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April 23, 2014

News Briefs April 23, 2014

U.S. military deaths in Afghanistan at 2,177

As of April 22, 2014, at least 2,177 members of the U.S. military had died in Afghanistan as a result of the U.S.-led invasion of Afghanistan in late 2001, according to an Associated Press count.

The AP count is one less than the Defense Department’s tally.

At least 1,802 military service members have died in Afghanistan as a result of hostile action, according to the military’s numbers.

Outside of Afghanistan, the department reports at least 133 more members of the U.S. military died in support of Operation Enduring Freedom. Of those, 12 were the result of hostile action.

The AP count of total OEF casualties outside of Afghanistan is three more than the department’s tally.

The Defense Department also counts three military civilian deaths.

Since the start of U.S. military operations in Afghanistan, 19,701 U.S. service members have been wounded in hostile action, according to the Defense Department. AP

Sub records detailed images of WWII wreck

An unmanned submarine has recorded some of the most detailed images of two American ships that sank off the coast of England during World War II, according to the Massachusetts company that surveyed the wreckage to mark the disaster’s 70th anniversary.

Bourne, Mass.,-based Hydroid says they are the first high-definition sonar images of two ships sunk by German forces during Exercise Tiger, a rehearsal for the D-Day invasion. The torpedo attack on April 28, 1944, claimed the lives of 749 U.S. soldiers and sailors.

Richard ìBungyî Williams, a regional manager for Hydroid Europe, said the company was interested in exploring the area because of the upcoming anniversary of the attack. He said the images will be donated to the United Kingdom’s National Archive and local memorials.

The autonomous undersea vehicle recorded images of the two boats about 50 meters beneath the surface of the English Channel. Williams said divers have accessed the site before, but the submarine provided the highest quality images yet, including one showing a boat’s upturned stern.

ìUsing the AUV we could get down very close to the wreck,î he said. Hydroid, a subsidiary of Kongsberg Maritime, manufactures the vehicles.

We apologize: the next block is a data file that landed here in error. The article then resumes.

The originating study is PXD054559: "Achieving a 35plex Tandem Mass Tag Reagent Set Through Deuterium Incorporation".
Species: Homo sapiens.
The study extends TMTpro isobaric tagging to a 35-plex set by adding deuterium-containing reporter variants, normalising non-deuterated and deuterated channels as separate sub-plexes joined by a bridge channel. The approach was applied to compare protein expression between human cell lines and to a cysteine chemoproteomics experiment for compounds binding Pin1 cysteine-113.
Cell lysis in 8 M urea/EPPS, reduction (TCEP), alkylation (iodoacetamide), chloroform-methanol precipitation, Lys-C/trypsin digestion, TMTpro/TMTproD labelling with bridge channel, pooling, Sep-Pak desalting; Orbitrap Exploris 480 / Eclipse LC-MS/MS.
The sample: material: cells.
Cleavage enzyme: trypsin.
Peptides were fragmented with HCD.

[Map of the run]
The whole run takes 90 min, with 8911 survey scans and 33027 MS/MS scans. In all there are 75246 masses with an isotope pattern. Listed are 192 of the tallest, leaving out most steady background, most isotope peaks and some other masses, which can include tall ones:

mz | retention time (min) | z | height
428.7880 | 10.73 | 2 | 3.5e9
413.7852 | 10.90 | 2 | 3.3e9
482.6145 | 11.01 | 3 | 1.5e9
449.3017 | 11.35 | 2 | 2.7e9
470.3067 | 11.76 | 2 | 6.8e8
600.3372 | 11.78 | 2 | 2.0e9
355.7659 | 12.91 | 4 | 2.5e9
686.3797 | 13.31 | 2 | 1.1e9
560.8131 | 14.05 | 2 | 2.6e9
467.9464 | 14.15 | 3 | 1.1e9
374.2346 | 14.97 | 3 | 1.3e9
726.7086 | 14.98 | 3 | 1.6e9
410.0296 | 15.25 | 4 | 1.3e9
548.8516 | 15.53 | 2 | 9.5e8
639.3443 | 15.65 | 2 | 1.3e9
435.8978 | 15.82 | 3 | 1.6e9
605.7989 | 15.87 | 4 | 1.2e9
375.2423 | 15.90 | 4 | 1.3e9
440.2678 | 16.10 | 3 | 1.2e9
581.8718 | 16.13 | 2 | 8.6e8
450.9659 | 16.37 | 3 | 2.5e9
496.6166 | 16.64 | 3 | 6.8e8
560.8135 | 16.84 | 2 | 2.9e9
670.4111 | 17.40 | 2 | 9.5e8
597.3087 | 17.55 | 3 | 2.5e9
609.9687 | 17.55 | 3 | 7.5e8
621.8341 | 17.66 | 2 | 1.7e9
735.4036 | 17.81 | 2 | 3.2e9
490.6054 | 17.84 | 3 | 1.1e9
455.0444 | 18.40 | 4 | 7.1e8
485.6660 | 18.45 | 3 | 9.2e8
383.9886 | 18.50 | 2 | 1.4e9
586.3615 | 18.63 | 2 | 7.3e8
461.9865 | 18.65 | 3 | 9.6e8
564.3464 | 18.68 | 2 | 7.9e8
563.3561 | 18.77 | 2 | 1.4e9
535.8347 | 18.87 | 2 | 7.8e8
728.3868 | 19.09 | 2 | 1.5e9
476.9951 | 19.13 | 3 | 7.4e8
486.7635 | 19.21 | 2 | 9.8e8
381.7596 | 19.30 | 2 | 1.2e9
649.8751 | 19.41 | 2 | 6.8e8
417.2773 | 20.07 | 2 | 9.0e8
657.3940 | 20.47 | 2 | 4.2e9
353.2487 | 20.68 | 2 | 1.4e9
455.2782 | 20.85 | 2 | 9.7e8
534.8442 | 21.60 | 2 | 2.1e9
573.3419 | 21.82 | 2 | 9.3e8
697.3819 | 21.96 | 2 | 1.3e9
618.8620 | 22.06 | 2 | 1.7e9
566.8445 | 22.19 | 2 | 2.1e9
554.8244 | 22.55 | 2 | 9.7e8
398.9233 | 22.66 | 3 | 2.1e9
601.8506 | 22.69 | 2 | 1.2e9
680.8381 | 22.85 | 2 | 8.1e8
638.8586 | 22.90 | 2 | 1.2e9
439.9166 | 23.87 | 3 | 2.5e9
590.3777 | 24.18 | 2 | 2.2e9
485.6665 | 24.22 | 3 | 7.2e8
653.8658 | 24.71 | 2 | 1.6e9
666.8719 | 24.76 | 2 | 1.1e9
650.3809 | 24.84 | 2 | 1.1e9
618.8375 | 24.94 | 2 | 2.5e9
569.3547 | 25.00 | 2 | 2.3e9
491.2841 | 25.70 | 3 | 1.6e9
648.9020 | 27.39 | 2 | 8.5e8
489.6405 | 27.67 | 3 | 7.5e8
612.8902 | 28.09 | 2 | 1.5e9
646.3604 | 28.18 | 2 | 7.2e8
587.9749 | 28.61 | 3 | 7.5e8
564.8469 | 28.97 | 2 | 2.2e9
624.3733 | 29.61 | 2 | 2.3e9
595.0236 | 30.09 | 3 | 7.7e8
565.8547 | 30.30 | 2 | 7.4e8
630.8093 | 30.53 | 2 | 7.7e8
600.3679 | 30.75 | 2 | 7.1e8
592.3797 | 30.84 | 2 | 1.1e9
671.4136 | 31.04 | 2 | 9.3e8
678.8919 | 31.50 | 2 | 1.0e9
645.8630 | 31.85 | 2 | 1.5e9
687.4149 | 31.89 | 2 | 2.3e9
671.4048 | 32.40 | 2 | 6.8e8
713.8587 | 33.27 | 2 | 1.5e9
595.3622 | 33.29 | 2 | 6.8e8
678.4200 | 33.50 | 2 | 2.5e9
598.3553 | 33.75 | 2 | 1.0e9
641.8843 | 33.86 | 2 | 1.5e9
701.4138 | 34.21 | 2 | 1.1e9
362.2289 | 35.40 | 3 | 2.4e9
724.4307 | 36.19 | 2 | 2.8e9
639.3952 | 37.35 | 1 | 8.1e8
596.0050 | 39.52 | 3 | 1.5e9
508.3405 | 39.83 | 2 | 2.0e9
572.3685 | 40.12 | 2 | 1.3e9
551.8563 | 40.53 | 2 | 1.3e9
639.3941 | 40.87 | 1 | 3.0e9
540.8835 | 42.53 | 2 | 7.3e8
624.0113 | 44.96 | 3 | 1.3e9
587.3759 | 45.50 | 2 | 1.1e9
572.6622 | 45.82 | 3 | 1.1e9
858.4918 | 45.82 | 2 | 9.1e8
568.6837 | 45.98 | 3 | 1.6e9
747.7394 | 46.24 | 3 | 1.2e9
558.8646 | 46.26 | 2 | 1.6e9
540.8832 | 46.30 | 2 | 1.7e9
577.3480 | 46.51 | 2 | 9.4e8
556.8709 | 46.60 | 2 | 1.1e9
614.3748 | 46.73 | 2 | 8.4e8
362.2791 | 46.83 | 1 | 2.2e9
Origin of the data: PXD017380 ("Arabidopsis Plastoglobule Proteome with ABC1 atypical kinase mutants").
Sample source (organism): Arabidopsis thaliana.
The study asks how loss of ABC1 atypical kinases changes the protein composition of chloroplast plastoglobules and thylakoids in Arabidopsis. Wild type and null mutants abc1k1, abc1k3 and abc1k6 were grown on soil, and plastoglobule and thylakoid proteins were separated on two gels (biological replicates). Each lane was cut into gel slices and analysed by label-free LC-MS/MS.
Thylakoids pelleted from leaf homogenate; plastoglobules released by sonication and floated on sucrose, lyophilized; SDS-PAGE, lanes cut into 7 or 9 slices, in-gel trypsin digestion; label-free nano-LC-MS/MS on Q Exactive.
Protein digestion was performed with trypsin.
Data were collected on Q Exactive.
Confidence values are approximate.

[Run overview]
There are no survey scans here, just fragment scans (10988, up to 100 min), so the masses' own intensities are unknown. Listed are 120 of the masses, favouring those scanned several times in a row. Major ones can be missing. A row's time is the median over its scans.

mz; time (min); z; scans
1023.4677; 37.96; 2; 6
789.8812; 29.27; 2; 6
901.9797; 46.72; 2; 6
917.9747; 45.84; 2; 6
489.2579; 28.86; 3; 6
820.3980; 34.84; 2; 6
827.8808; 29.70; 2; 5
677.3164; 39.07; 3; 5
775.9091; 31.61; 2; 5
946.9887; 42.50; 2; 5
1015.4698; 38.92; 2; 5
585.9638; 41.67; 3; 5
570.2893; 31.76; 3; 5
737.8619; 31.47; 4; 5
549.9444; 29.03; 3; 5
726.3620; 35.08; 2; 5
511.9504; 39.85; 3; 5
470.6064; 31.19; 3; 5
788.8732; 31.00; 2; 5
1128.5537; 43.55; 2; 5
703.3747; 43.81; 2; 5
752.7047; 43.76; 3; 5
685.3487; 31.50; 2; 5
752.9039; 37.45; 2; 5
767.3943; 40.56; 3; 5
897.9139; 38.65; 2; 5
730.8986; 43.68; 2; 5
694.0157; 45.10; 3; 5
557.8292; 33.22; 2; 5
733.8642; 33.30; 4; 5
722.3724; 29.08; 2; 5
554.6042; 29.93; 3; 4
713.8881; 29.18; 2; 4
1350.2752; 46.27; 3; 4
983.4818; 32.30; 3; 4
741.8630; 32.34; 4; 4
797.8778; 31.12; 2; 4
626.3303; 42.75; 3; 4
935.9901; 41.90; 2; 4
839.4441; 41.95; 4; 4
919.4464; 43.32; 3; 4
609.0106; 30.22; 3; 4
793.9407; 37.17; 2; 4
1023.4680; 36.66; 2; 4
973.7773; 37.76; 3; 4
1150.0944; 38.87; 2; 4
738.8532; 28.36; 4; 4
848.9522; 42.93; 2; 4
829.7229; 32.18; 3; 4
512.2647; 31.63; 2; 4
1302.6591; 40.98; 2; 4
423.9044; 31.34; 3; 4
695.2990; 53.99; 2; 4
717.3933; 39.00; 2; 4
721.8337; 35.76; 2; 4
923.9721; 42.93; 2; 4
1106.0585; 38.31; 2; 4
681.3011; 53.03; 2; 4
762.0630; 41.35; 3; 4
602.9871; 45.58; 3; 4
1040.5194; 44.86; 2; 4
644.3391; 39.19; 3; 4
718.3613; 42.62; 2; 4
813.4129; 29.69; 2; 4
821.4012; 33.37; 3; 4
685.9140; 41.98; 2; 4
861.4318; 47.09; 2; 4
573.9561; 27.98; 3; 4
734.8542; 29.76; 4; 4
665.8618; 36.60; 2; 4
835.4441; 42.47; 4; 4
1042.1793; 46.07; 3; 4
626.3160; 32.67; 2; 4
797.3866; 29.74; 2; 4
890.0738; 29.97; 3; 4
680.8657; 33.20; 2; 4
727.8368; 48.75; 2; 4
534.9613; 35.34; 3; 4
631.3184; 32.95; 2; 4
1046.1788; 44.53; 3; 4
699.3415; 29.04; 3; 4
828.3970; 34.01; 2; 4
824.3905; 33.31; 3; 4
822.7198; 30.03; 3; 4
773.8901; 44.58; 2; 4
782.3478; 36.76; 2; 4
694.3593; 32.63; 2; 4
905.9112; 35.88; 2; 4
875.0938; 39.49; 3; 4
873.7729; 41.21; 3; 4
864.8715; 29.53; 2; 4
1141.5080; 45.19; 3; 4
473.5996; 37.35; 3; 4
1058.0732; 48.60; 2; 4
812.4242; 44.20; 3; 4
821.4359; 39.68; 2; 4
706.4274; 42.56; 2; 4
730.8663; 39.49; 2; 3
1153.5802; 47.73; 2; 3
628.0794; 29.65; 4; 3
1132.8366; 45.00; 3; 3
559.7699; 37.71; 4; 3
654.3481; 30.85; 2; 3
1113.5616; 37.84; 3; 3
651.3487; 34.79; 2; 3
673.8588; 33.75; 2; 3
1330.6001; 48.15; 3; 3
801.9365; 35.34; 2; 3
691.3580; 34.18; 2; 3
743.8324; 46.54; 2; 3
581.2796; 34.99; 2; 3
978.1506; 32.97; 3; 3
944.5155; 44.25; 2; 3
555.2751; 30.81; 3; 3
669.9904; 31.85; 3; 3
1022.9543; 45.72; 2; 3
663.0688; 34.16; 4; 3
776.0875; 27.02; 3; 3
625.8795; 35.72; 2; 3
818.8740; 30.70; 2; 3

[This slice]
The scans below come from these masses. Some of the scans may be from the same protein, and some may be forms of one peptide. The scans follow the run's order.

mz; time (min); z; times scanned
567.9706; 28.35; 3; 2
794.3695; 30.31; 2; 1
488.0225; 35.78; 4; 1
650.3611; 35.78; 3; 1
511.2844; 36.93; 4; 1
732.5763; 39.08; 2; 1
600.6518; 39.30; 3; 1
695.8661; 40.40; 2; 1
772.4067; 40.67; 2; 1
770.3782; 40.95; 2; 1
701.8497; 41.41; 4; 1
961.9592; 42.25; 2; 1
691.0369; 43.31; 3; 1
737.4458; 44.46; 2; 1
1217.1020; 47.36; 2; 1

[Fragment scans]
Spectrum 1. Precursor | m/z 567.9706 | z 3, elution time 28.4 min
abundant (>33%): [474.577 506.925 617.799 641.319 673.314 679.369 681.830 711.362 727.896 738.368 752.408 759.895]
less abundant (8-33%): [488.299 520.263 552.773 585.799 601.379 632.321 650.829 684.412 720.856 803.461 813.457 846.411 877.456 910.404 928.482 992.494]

The casualties from Exercise Tiger were one of the least known Allied disasters of World War II. Fast-moving German torpedo boats happened upon the convoy, sank two ships and badly damaged a third during the practice run for the invasion.

The survivors were warned to keep it secret, and the casualties were not announced until nearly two months after the Normandy invasion. Full details were not known until 1974, when the records were declassified.

An annual wreath-laying to honor the victims is scheduled for April 28 at U.S. Coast Guard Station Barnegat Light in New Jersey. AP

Israeli army ëinvites Arab Christians to enlist

The Israeli military says it is inviting young Arab-Israeli Christians to enlist.
The minority historically views itself as part of the Palestinian people and considers service in the army as taboo. But a recent push by a Greek Orthodox priest to persuade more Christians to enlist has set off an emotional debate. Father Gabriel Nadaf said Christians must serve in the army if they want to integrate into Israeli society and win access to jobs.

The officer in charge of the army’s campaign, Col. Gal Ben-Shaul, says April 22 the army will now send out invitations to Arab Christians interested in joining. Military service is mandatory for Jews.

Israeli Arabs make up just over one-fifth of Israel’s 8 million people. Of those about 128,000, or less than 10 percent, are Christians. AP

Ukraine crisis prompts Sweden to boost arms budget

Following the crisis in Ukraine, Sweden’s government has proposed increasing the Nordic country’s military spending by 5.5 billion Swedish kronor ($830 million) a year.

The four-party center-right coalition said April 22 it is deeply concerned by the recent events in Ukraine and wants to raise the military outlays gradually in coming years to reach the proposed figure by 2024.

Among other things, it wants to buy 10 more fighter jets and two more submarines to improve the defense of the Baltic Sea and the island Gotland.

After the Soviet Union collapsed in 1991, Sweden’s defense budget was slashed and its military emphasis shifted toward international peacekeeping operations. Now, however, both the left-leaning opposition and the government agree that the country’s military readiness is inadequate. AP

Russians inspect demolished missile facilities

Air Force officials say Russian inspectors visited Montana this month to verify that 18 nuclear missile launch facilities have been demolished as part of a 2011 arms-control treaty.

Malmstrom Air Force Base officials said April 21 the inspectors spent 12 hours on April 9 viewing the facilities in central Montana to see the doors had been removed and the launcher tubes filled with earth and gravel.

Treaty compliance chief Richard Bialczak of the 341st Missile Wing says the inspection was the first of its kind at Malmstrom.

The demolished facilities were operated by the 564th Missile Squadron, which was deactivated in 2008. Three other missile squadrons are responsible for the 150 intercontinental ballistic missiles at Malmstrom.

Air Force officials say all 50 of the 546th squadron’s launch facilities will be demolished. AP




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Air Force photograph by A1C Erin OíShea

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raptors4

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Air Force photograph by A1C Thomas Spangler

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